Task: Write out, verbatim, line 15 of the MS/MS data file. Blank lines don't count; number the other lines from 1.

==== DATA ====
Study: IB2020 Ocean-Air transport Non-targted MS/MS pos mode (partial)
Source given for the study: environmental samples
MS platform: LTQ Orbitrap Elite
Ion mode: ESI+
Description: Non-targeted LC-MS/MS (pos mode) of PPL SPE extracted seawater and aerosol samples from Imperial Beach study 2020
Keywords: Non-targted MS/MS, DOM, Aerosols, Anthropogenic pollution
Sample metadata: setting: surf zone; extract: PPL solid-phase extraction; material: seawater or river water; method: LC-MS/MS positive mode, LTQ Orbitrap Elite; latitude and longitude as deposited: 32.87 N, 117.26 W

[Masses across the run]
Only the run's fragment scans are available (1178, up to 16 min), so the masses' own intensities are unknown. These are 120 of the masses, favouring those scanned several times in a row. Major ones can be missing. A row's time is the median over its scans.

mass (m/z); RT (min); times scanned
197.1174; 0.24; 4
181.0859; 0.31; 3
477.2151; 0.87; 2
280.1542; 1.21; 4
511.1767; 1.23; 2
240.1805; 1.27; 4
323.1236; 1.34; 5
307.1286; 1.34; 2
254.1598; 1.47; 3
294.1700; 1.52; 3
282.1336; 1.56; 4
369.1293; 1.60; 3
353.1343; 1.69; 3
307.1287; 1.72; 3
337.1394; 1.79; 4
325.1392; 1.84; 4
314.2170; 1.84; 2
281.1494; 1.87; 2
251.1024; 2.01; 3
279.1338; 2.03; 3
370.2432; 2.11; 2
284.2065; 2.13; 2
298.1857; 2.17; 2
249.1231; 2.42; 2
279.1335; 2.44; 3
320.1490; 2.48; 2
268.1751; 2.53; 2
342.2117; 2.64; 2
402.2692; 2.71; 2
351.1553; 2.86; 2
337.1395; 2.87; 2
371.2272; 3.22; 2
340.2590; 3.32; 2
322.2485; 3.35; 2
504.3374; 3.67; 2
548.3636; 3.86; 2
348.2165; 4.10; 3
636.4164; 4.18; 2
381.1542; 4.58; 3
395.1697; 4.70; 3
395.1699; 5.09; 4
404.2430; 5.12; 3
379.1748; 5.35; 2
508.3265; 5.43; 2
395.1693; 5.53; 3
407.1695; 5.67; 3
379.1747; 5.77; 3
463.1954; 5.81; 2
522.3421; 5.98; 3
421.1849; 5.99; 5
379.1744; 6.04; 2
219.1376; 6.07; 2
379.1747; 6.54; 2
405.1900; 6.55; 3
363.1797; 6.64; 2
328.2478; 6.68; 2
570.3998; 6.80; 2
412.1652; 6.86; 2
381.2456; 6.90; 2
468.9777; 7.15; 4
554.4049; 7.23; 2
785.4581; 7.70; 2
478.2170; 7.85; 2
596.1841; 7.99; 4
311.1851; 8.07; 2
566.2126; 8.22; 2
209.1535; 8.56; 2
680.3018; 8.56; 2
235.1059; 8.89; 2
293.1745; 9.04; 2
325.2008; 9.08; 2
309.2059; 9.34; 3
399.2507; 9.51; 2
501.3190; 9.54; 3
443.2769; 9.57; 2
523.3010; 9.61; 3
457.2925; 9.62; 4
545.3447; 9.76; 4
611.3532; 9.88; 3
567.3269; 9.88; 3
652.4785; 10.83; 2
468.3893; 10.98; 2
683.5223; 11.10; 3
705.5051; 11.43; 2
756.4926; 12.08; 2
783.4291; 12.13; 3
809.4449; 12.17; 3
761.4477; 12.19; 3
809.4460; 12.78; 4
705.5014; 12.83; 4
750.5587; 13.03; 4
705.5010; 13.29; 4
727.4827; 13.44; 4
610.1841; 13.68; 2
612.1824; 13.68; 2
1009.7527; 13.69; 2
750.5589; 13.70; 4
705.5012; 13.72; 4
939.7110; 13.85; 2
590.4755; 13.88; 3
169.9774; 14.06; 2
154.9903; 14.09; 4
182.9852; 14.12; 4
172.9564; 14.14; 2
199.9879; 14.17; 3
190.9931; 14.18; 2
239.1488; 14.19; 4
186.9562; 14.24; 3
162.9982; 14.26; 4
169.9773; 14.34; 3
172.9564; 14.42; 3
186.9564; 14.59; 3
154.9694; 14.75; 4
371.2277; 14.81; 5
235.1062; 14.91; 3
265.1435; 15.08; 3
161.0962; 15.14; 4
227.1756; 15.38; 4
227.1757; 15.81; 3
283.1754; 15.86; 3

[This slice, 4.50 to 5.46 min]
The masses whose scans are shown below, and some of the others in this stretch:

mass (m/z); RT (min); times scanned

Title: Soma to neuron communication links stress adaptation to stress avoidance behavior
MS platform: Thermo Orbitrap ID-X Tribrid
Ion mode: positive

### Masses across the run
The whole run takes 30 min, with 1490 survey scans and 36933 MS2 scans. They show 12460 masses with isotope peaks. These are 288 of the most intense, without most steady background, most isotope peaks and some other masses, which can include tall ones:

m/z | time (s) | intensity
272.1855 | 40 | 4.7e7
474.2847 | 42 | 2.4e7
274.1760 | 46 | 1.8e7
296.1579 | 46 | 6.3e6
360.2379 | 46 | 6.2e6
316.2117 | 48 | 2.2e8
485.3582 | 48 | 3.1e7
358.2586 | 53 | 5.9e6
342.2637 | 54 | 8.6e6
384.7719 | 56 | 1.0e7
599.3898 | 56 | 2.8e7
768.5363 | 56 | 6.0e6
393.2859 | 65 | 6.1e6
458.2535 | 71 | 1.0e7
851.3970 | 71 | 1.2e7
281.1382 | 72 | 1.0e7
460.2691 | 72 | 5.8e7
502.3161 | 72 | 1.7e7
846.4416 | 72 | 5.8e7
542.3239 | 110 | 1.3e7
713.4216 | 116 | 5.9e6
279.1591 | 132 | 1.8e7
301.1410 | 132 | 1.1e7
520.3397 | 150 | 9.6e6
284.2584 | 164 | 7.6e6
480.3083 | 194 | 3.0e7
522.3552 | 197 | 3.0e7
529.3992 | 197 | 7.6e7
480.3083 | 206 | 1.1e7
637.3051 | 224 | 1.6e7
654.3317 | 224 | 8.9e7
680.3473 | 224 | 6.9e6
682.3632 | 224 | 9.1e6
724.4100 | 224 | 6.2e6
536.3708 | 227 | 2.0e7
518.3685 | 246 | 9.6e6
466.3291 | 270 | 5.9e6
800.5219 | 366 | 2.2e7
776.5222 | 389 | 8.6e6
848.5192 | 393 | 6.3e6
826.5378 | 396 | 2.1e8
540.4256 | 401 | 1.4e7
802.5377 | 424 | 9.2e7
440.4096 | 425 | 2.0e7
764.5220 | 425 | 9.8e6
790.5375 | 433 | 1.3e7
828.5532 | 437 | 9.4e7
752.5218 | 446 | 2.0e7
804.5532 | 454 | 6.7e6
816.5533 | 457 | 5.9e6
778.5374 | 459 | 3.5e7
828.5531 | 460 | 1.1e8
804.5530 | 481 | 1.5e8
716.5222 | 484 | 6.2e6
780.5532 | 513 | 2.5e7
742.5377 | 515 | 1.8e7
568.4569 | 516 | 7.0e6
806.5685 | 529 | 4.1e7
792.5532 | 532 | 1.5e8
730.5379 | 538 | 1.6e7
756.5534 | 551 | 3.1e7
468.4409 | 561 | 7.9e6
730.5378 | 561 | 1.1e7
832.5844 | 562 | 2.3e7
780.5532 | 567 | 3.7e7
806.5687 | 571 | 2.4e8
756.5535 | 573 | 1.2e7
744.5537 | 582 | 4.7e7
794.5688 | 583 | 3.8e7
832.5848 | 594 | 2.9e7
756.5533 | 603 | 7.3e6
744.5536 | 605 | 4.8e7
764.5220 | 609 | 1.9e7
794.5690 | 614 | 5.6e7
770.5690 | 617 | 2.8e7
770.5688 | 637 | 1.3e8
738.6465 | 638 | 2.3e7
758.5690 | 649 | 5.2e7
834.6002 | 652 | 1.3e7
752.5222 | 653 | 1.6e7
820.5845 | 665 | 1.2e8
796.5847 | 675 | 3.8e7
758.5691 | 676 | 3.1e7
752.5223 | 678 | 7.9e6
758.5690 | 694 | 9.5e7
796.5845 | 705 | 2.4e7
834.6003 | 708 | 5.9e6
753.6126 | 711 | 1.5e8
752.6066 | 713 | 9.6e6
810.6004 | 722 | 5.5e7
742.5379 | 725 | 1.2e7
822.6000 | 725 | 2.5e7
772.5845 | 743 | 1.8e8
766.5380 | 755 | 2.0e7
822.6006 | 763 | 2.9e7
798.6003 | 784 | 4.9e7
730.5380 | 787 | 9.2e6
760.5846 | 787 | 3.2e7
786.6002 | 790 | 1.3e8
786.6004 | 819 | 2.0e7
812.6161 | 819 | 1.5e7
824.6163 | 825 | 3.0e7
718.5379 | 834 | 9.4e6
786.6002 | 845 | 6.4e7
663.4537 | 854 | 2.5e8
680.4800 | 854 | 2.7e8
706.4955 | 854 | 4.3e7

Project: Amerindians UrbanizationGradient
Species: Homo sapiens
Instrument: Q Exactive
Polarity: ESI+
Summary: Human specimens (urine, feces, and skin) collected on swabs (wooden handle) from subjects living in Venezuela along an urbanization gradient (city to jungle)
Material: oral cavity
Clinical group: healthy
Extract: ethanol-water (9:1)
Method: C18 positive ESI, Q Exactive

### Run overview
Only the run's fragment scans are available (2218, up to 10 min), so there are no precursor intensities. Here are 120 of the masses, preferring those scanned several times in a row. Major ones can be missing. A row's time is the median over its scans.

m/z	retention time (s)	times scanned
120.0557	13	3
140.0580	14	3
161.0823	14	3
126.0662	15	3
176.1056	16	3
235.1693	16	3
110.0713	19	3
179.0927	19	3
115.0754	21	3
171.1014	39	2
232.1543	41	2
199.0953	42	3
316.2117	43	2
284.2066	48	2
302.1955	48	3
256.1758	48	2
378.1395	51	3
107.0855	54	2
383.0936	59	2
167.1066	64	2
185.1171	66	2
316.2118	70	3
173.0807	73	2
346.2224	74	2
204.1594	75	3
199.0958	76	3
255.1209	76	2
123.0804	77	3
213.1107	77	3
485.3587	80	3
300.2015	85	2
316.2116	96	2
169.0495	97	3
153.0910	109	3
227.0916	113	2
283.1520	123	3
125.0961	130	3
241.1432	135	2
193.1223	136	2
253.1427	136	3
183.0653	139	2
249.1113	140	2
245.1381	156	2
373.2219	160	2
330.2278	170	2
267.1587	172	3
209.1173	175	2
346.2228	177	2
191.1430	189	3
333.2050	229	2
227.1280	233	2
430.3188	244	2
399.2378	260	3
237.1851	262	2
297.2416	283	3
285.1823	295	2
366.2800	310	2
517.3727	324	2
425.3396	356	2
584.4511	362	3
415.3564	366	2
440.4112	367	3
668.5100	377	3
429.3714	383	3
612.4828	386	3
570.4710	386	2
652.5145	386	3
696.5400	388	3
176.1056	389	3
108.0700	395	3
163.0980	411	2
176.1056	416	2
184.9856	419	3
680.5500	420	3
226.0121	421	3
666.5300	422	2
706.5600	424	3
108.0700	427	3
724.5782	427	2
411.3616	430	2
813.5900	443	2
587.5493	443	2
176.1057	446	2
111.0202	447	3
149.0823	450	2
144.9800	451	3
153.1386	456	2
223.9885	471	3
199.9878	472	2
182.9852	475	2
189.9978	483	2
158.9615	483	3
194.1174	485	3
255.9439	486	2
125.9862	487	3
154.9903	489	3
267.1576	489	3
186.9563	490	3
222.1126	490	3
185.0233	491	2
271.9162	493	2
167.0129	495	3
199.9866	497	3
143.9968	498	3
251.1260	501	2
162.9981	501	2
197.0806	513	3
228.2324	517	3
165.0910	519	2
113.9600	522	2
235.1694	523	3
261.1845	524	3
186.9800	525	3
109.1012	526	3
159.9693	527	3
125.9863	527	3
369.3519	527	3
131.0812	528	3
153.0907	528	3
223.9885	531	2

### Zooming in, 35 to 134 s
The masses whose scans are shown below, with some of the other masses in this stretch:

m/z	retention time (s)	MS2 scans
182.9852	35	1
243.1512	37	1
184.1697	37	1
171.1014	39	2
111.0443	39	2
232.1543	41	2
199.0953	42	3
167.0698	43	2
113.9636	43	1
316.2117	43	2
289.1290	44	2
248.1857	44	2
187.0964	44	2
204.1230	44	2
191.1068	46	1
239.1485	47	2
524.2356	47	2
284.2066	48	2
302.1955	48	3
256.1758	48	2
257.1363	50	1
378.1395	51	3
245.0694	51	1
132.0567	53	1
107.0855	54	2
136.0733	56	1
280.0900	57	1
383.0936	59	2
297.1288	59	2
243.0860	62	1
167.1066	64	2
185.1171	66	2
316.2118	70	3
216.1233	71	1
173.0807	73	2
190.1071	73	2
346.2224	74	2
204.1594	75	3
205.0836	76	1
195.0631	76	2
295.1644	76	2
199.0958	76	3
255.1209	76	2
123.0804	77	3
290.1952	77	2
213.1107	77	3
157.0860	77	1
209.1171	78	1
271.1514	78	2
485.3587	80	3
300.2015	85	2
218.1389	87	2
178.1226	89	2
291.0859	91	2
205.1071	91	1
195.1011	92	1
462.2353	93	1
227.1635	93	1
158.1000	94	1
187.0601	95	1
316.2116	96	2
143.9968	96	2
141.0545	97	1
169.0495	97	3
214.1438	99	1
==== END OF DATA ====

511.1767; 1.23; 2